October 11, 2022

The album is chock-full of nostalgic memories, and it is simply achingly real …The most profound trick is how easily we are drawn into it as well, perhaps even looking back at our own ‘two rivers’, and how our environments have shaped us.

Many people (most, if we’re honest, at least among the rock fraternity) will know the name of John Sloman from his brief spell fronting Uriah Heep, and possibly also from his time with Lone Star before that. But those days were over four decades ago and, to use an appropriate metaphor, a lot of water has flowed under the bridge in that time. Having spent time in several other rock acts of varying profile over the years, John has quietly recorded and released a significant amount of solo material under his own name. All of which, to my shame, has passed me by without my notice until now. Indeed, I freely admit that my interest in this one was piqued initially by those long-ago days when he was part of the soundtrack to my oft-misspent late teenage years – but that initial pull of recognition-cum-nostalgia is of limited relevance on considering this record, as it is a very different beast indeed. For this is to all intents and purposes an entirely acoustic recording, with everything written, played and sung by Sloman himself. It is also a concept album – and we all love one of those, don’t we? So let’s find out what this is all about…

Photo: Jeff Moh

The title Two Rivers refers to the two actual rivers, the Thames and the Taff, in London and Cardiff respectively. It also forms a framework for John to look back over his life, which has been spent in two major ‘homes’ – first in South Wales and later in London, where he moved as an adult to base himself for his musical career. The opening title track sets this basic conceptual touchstone out for the listener, with the 14 tracks here all looking at different pen-portraits relating to one or both of those places, accompanied by regular references to those twin waterways. This is all drawn from experience, with, for example, Caerdydd (City On The River) directly addressing his childhood connection with Cardiff, and its castle in particular (this is referred to in the short spoken word introduction to the song, a feature which all of these tracks share, and which proves to be a stroke of genius in terms of engaging the listener in the whole concept and preventing the mind from wandering). Scenes From An Old Biscuit Tin looks back in very effective fashion at his memory of an actual old tin in his childhood home, which bore a romanticised historical painting of a London which existed long ago (if at all) and fired his young imagination.

The album is chock-full of these nostalgic memories, and it is simply achingly real. It would take an astonishing imagination to invent these places and characters, and one can be assured that all of this is directly lifted from the pool of his own recollections. The most profound trick is how easily we are drawn into it as well, perhaps even looking back at our own ‘two rivers’, and how our environments have shaped us. There are pieces set directly in the London of John’s younger adult life (Londinium, Charing Cross Moon), while others celebrate Cardiff, and how he is drawn back to it in later life (Walking Along The Taff and the Welsh Male Voice Choir-feel of The Last Coalminer), and lyrically the album is a complete delight.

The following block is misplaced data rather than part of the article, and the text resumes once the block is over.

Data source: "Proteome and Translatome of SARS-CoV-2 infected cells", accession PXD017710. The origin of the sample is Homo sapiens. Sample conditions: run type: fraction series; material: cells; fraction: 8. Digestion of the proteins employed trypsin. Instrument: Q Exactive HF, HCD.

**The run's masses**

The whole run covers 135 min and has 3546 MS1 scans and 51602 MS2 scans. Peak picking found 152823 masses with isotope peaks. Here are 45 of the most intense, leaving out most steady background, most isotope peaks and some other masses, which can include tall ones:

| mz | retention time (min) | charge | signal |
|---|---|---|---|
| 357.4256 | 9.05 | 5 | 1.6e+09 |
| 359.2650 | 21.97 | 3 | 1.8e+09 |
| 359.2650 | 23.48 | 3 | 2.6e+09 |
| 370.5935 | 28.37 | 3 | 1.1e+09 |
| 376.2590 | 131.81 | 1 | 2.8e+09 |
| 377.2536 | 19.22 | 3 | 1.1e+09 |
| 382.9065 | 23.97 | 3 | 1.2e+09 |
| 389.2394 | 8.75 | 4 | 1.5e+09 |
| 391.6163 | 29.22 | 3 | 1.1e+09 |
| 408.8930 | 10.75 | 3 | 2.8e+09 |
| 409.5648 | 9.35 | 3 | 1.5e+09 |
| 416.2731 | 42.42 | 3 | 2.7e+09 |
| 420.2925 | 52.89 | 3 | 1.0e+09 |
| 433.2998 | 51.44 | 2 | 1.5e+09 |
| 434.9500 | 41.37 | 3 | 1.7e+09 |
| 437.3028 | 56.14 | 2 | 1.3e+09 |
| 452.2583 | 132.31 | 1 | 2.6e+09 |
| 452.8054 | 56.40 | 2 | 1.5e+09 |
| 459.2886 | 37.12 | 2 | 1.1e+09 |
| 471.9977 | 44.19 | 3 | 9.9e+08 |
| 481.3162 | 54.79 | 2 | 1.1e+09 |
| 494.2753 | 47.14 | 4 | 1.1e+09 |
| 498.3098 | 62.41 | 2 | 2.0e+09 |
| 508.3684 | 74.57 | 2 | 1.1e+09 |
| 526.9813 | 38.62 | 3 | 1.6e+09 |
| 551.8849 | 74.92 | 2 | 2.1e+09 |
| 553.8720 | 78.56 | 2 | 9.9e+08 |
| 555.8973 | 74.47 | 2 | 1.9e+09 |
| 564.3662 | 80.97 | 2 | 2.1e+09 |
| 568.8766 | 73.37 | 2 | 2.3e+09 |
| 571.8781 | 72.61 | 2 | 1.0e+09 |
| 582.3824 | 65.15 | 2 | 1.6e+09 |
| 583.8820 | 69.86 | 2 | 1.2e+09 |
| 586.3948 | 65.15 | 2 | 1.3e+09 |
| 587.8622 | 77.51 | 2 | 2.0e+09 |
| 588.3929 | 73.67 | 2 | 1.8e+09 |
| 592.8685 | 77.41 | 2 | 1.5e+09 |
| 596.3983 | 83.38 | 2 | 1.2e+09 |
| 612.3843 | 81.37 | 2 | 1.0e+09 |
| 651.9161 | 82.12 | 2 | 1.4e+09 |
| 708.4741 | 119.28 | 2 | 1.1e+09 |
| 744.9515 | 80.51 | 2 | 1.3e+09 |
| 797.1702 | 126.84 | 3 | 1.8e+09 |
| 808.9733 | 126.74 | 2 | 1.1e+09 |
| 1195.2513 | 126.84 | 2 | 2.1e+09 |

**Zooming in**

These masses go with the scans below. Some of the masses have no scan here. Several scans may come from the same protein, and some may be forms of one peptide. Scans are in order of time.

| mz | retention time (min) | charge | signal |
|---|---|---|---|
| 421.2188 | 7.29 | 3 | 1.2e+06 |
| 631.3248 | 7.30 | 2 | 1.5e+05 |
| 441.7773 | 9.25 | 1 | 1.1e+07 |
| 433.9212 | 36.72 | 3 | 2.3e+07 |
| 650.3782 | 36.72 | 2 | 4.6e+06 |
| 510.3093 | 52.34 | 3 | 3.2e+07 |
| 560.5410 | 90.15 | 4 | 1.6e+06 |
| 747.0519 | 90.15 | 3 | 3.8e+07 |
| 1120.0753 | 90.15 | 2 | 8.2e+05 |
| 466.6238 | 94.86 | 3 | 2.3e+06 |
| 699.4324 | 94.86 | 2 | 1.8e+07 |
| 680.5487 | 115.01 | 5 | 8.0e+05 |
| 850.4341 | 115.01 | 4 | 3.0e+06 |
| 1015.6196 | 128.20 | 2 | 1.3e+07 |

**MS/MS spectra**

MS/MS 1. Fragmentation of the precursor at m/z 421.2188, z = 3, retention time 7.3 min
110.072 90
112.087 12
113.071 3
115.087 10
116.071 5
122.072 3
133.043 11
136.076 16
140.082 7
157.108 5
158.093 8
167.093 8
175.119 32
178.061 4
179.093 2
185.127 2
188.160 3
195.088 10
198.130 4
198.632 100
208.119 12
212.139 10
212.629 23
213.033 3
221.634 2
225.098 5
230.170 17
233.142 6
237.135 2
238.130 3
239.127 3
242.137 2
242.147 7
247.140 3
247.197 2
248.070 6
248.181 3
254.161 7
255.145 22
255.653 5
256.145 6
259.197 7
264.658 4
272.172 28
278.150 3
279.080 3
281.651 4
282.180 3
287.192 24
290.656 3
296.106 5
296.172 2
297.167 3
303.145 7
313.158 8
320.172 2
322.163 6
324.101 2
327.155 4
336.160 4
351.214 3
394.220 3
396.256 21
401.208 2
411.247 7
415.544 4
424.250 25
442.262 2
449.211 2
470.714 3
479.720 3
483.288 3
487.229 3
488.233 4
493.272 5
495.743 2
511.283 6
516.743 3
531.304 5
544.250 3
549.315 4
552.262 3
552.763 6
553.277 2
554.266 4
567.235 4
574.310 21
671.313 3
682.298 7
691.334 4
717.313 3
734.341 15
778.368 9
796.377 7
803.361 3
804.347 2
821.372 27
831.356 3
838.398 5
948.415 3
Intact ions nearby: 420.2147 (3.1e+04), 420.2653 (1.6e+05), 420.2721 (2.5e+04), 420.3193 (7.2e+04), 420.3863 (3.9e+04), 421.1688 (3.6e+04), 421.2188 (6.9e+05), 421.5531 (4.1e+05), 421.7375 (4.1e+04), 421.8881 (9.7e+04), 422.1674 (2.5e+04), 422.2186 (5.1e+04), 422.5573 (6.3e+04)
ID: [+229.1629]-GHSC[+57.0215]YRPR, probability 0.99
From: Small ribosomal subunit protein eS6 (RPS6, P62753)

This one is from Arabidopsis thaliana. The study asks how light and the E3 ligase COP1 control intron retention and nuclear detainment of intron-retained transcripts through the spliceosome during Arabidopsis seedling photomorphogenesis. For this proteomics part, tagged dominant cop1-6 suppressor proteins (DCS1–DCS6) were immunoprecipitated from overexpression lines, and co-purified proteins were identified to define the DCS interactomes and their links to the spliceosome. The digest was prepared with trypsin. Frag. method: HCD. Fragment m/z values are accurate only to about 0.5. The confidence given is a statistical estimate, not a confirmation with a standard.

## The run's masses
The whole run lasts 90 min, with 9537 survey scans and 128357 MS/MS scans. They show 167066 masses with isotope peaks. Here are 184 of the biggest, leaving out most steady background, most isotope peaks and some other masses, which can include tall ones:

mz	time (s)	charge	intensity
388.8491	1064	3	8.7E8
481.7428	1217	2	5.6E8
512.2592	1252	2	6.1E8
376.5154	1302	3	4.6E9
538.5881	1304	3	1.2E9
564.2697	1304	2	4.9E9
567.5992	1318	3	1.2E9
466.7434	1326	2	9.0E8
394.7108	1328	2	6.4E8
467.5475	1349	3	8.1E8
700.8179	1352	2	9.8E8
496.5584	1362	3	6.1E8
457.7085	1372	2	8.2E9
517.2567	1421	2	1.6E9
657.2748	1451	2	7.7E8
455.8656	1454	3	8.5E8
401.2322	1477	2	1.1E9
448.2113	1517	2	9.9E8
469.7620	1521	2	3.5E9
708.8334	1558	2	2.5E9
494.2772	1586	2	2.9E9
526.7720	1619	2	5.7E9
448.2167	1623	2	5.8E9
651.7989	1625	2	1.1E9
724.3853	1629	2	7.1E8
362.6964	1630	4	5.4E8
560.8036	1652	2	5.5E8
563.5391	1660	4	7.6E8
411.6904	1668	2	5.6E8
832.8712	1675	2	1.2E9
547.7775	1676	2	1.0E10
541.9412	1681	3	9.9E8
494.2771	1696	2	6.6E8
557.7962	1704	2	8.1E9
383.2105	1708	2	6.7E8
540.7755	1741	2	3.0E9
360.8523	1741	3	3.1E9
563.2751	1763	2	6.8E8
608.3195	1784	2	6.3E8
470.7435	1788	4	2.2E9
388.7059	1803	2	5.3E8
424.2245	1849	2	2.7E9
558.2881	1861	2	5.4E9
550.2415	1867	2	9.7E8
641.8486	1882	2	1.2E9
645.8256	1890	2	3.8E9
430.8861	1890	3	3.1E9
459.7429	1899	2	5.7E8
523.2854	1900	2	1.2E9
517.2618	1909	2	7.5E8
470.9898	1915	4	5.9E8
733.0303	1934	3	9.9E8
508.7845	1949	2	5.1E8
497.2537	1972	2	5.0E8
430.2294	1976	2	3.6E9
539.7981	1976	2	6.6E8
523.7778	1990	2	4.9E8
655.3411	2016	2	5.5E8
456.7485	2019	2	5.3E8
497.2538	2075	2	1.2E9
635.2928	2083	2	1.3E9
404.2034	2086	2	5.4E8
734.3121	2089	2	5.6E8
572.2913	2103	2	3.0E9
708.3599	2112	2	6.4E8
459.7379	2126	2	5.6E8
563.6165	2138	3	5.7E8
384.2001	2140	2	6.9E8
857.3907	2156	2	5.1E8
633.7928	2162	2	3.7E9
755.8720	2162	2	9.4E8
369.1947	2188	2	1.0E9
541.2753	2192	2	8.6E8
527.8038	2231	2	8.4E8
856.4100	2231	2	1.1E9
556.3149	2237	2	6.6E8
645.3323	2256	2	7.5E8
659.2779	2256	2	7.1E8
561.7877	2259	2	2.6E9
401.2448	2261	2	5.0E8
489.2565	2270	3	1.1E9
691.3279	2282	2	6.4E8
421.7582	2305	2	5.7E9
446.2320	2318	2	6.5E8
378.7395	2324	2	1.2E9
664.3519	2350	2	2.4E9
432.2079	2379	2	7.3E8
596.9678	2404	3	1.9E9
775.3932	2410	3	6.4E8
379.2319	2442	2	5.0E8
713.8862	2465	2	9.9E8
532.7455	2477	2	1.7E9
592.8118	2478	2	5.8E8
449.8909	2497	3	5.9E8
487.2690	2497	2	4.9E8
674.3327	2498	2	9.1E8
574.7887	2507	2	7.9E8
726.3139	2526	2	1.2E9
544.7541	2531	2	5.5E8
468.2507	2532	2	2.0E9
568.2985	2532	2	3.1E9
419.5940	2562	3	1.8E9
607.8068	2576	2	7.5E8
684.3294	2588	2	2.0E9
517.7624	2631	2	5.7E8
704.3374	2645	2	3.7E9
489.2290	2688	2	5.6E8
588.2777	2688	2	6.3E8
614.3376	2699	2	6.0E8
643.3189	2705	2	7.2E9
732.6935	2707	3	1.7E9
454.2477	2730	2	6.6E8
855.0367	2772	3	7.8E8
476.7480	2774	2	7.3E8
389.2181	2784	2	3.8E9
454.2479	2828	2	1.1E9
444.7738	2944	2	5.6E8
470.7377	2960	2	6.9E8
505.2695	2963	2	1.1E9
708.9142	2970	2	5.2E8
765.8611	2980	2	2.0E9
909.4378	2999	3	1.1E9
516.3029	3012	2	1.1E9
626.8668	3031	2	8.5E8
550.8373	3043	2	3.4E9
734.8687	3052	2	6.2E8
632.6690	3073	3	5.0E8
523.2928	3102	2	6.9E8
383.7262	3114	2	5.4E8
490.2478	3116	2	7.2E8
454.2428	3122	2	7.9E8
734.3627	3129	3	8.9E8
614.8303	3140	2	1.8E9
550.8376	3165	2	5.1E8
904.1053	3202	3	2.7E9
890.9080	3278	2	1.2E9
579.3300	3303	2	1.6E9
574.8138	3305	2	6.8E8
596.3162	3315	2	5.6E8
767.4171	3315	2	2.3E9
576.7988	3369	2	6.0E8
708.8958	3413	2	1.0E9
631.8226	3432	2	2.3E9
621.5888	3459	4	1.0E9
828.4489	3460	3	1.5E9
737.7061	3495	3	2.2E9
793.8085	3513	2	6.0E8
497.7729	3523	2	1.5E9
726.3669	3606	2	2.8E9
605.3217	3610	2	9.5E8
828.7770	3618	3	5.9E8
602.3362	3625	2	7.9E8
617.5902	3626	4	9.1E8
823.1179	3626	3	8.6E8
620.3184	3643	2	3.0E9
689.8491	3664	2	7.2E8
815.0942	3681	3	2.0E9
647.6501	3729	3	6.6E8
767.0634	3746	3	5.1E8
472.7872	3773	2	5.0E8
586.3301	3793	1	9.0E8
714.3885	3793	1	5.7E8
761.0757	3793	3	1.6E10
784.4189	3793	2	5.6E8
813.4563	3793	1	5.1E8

Musically also there is more variation going on than the idea of the self-recorded acoustic album might have you believe. There are songs here which are acoustic guitar-based (though accompanied by percussion to fill out the sound, and also some strings which may be electronically generated) which at times have the touch of the folkier material on Led Zeppelin III, while elsewhere conjuring up more of an Incredible String Band feel, all psychedelically-infused slightly off-kilter folk and the like. Other songs see John accompanying himself on piano, and the whole thing succeeds in sidestepping the trap of acoustic ‘sameyness’ which always looms large as a trap for the unwary when this sort of thing is attempted. The packaging is also very nice, with a poster included featuring song lyrics and accompanying, quite impressionistic, artwork.

It isn’t a faultless album – to be honest at 14 tracks it is perhaps three or so too long, and there could be some editing. Considering the nature of the record and the instrumental palette employed, however, it is remarkable that it engages and retains the interest and attention as well as it does. It’s an enjoyable listen which becomes profoundly more so if you do your part and allow your own nostalgic imagination to be fired along with it. It is also the perfect fit for Sloman’s voice as well, as he manages to communicate an almost fireside-intimacy to proceedings, as if he is sitting with you and reminiscing over a pint of real ale, either of London or South Wales origin. For someone who made his name in highly amplified heavy rock bands, this may be the best fit for his voice that he has ever managed to employ.

This may not be the album to most excite and energise you this year, but it is most certainly one which will live in your mind after many other more brash and immediate offerings have faded. And that’s something there is always room for, as life becomes more and more about immediate gratification of the moment. Check this one out, and spend a little time with it. You may just be very glad you did.